However, the detectives have been forced to enter the case as objectors in order to terminate the suit on property.

“Unless the detectives enter the case as objectors and file a formal application for revocation of the grant, the court cannot terminate the suit,” ruled Justice Matheka.

The case will proceed on October 4.

Infographic: The Standard Checkpoint

Another case

In another case, a woman and her aunt have been fighting over Sh200 million property left by a German businessman 20 years ago.

Lucy Wanjiku, 52, and her aunt Susan Nyambura, 74, claim to have been married to Joseph Leitmann who died on August 3, 2001.

He left 5,178-acre piece of land, houses, hotels, motor vehicles, boreholes, machinery business and 2000 shares in Ukingoni Farm Limited.

Wanjiku initiated the suit to evict her aunt from Leitmann’s house and block her from the property.

She claimed that she was the legal wife of the deceased while Nyambura was their house help.

Nyambura testified on July 29 before Judge Hillary Chemitei, and claimed that her niece betrayed her and snatched her husband from her.

“My niece had an affair with my late husband even after I took her in when she was young and raised her as my child,” said Nyambura.

She said due to the affair, Leitmann divorced her, married Wanjiku, and got two children with her.

Evidence in court shows that Leitmann and Wanjiku got married on June 30, 1995.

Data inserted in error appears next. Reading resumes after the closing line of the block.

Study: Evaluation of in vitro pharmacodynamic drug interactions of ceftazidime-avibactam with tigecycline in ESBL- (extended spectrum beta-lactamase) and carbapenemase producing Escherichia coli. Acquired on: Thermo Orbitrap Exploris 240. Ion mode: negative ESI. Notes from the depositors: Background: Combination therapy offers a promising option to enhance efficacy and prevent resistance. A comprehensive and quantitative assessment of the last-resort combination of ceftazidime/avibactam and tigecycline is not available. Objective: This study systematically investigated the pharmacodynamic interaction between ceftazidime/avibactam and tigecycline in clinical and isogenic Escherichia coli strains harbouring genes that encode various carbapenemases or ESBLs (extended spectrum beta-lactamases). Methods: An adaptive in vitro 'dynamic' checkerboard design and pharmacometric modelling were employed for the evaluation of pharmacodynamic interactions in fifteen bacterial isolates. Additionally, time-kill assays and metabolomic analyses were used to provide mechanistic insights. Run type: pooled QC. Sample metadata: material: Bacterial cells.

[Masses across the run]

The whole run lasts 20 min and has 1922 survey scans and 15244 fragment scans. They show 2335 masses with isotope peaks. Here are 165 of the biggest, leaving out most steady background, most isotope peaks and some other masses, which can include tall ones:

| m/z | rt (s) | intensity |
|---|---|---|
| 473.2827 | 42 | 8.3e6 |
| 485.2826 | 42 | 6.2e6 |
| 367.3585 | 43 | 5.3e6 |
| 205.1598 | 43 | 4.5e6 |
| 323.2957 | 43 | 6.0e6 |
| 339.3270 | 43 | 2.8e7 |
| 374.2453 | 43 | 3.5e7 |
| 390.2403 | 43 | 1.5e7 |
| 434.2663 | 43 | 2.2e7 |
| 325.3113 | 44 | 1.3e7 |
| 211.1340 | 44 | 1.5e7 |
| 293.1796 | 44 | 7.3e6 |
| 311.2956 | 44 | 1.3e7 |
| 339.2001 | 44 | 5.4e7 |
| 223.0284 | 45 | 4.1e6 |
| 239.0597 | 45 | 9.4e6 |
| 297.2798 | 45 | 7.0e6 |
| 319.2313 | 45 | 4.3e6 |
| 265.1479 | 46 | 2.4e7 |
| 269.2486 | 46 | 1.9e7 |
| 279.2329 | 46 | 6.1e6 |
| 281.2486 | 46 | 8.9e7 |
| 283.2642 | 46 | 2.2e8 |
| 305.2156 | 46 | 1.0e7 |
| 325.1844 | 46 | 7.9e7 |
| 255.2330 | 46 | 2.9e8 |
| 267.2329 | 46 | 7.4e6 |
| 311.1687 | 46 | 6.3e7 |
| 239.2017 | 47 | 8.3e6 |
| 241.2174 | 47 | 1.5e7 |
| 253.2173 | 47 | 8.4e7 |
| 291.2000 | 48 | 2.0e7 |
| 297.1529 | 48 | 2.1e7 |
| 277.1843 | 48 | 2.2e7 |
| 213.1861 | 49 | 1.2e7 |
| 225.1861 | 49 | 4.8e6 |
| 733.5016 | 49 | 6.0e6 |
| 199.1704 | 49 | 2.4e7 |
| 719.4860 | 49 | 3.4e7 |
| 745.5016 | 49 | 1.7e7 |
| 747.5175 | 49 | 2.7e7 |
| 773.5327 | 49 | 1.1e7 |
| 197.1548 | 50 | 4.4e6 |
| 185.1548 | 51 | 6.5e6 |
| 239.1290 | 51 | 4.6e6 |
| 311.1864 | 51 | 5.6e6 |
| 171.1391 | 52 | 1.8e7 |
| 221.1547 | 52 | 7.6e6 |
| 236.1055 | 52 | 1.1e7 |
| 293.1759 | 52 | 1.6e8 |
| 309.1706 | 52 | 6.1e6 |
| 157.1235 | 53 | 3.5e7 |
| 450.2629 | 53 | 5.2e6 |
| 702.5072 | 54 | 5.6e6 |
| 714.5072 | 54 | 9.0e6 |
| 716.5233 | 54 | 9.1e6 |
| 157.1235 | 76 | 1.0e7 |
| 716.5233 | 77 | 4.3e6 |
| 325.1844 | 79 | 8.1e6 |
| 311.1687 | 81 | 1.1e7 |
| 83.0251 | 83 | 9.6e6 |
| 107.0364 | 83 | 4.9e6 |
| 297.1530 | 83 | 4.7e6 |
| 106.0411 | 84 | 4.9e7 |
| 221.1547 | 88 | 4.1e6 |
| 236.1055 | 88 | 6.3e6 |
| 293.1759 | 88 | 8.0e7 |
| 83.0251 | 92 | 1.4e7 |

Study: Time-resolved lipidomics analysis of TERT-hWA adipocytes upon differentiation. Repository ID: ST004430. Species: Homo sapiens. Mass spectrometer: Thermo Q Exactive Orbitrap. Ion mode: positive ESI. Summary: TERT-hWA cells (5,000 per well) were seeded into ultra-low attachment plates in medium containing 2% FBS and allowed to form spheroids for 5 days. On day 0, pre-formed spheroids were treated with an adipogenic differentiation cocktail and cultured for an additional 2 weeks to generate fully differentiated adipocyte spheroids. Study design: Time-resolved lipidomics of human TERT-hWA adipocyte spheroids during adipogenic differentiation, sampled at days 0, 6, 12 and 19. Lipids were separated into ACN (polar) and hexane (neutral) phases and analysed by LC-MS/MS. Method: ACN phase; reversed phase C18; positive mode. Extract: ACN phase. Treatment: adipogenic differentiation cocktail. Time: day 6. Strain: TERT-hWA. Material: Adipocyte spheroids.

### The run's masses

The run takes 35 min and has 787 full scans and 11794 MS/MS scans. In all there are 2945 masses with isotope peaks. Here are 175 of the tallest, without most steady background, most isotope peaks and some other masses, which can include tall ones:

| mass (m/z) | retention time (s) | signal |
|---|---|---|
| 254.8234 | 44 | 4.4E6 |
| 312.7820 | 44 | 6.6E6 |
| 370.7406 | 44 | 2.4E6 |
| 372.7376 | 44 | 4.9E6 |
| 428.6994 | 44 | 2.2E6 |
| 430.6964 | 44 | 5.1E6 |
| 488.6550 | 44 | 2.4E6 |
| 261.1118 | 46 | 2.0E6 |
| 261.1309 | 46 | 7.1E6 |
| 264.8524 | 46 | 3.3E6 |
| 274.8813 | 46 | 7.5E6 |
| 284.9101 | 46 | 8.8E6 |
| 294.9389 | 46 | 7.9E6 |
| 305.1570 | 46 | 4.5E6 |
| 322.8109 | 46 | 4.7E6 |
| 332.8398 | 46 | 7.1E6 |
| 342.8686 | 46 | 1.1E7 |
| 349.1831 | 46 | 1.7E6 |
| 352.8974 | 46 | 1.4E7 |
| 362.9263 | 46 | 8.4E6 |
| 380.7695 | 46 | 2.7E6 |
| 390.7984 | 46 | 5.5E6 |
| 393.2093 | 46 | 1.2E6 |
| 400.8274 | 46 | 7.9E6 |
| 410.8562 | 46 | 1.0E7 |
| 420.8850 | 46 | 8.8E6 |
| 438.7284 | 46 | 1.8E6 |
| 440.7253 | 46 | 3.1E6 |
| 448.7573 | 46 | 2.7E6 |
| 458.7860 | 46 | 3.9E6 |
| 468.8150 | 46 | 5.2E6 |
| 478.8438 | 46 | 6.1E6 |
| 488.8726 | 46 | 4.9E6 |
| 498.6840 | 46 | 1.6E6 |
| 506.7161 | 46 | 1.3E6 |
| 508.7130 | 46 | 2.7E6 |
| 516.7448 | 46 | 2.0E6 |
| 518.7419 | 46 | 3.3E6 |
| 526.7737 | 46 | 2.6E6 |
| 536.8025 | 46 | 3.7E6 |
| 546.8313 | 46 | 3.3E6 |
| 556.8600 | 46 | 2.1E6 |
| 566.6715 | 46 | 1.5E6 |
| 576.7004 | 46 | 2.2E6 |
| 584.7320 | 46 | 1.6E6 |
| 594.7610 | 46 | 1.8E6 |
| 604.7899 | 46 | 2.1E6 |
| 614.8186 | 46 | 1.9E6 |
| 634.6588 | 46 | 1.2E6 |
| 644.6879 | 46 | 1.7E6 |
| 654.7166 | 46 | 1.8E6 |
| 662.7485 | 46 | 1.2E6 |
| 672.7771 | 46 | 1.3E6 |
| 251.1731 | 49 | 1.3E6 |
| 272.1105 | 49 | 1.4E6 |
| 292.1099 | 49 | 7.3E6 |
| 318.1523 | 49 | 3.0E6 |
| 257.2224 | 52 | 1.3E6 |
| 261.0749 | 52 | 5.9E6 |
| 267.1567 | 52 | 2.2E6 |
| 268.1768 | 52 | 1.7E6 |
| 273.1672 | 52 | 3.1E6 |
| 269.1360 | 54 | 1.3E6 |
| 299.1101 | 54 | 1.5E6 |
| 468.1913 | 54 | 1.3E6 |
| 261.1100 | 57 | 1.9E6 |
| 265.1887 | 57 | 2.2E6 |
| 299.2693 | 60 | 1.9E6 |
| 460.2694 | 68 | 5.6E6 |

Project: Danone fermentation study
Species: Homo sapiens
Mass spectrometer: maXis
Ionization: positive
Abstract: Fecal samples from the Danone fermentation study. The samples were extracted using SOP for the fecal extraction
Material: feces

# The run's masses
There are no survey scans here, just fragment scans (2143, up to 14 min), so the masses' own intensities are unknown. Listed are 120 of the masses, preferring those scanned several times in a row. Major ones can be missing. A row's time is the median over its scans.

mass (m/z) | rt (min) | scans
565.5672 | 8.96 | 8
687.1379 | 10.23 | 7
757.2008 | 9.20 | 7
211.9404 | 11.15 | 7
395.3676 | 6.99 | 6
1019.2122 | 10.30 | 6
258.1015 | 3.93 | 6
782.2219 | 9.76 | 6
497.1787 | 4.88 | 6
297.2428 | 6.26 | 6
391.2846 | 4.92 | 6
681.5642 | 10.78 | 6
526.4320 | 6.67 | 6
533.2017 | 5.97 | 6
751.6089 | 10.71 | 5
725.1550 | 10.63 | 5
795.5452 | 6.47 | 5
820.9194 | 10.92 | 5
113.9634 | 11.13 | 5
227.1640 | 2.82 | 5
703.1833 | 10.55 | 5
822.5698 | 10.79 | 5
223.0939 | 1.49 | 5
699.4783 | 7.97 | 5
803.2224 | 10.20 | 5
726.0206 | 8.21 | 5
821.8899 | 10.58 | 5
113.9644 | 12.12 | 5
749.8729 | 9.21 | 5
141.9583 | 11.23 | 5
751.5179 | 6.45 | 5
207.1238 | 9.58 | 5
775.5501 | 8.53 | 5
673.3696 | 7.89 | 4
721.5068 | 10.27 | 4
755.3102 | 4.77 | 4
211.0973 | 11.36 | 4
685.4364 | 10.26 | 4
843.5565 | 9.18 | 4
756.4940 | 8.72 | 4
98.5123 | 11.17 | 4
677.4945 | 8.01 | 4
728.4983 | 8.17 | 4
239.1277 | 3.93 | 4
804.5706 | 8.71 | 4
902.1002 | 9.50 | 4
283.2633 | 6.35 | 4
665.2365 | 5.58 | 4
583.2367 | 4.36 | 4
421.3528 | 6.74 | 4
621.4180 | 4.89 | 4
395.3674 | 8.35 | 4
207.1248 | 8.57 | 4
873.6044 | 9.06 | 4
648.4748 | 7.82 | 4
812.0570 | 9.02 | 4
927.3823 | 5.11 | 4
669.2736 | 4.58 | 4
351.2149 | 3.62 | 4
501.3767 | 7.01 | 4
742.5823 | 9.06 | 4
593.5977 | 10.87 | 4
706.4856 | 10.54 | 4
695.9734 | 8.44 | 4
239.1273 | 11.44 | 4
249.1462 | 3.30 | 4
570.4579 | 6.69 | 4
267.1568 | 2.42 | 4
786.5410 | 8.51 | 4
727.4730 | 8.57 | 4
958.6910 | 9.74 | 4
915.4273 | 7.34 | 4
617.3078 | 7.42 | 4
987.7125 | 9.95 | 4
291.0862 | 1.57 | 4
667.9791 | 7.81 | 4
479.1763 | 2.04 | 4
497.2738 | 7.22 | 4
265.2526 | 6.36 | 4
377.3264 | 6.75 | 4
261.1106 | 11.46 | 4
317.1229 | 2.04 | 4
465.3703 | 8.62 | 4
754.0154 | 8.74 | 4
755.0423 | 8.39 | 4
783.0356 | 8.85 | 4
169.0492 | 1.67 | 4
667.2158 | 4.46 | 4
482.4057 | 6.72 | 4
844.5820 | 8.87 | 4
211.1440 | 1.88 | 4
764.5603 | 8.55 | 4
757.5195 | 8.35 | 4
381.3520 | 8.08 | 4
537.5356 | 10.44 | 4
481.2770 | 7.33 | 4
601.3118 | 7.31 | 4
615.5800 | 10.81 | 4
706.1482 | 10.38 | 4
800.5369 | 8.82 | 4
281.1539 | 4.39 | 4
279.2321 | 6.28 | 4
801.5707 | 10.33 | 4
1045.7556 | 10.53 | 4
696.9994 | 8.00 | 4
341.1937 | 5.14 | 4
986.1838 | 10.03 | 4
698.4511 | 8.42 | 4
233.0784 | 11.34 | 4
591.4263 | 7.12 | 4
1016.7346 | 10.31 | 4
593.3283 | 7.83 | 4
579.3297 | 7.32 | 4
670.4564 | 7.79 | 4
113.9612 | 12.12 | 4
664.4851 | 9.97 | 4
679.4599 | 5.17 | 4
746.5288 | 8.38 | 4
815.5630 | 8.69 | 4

Nyambura insisted that she got married to Leitmann under a Kikuyu customary law in the 1960s.

She wants the court to revoke the letters of administration issued to Wanjiku on July 26, 2016.

The case will proceed on November 10.

Mediation talks failed

However, mediation talks ordered for an out-of-court settlement, over the dispute for control of Sh74 million property belonging to former British tycoon Richard Crawford, have stalled.

On July 30, lawyer Waiganjo Mwangi told the Deputy Registrar of the High Court Margaret Kyalo that they had not agreed on a out-of-court settlement.

Sarah Joslyn, Crawford’s alleged maid, and the secretary have been battling Wycliffe Waita, Crawford’s alleged friend, and Stephen Ngatia, an alleged adopted family member, over control of Crawford’s property since 2014.

Waita accuses Joslyn of forging Crawford’s Will and secretly cremating his body after his death on February 1, 2014.

Joslyn wants to be issued with a grant to control the property. She produced a Will that named her as the beneficiary of Crawford’s assets.

Crawford arrived in Kenya in 1950 and settled at Mwariki in Nakuru County.

He practised horticulture and also established a number of petrol stations and other businesses, including the Blue Cross Kennels.

In May 2019, Joslyn was charged in court for allegedly forging Crawford’s Will and signature to authorise the transfer of land on diverse dates in 2011.

In the Will purportedly authored by the deceased and dated January 9, 2009, Joslyn was appointed the executor of the estate of the deceased and given all assets.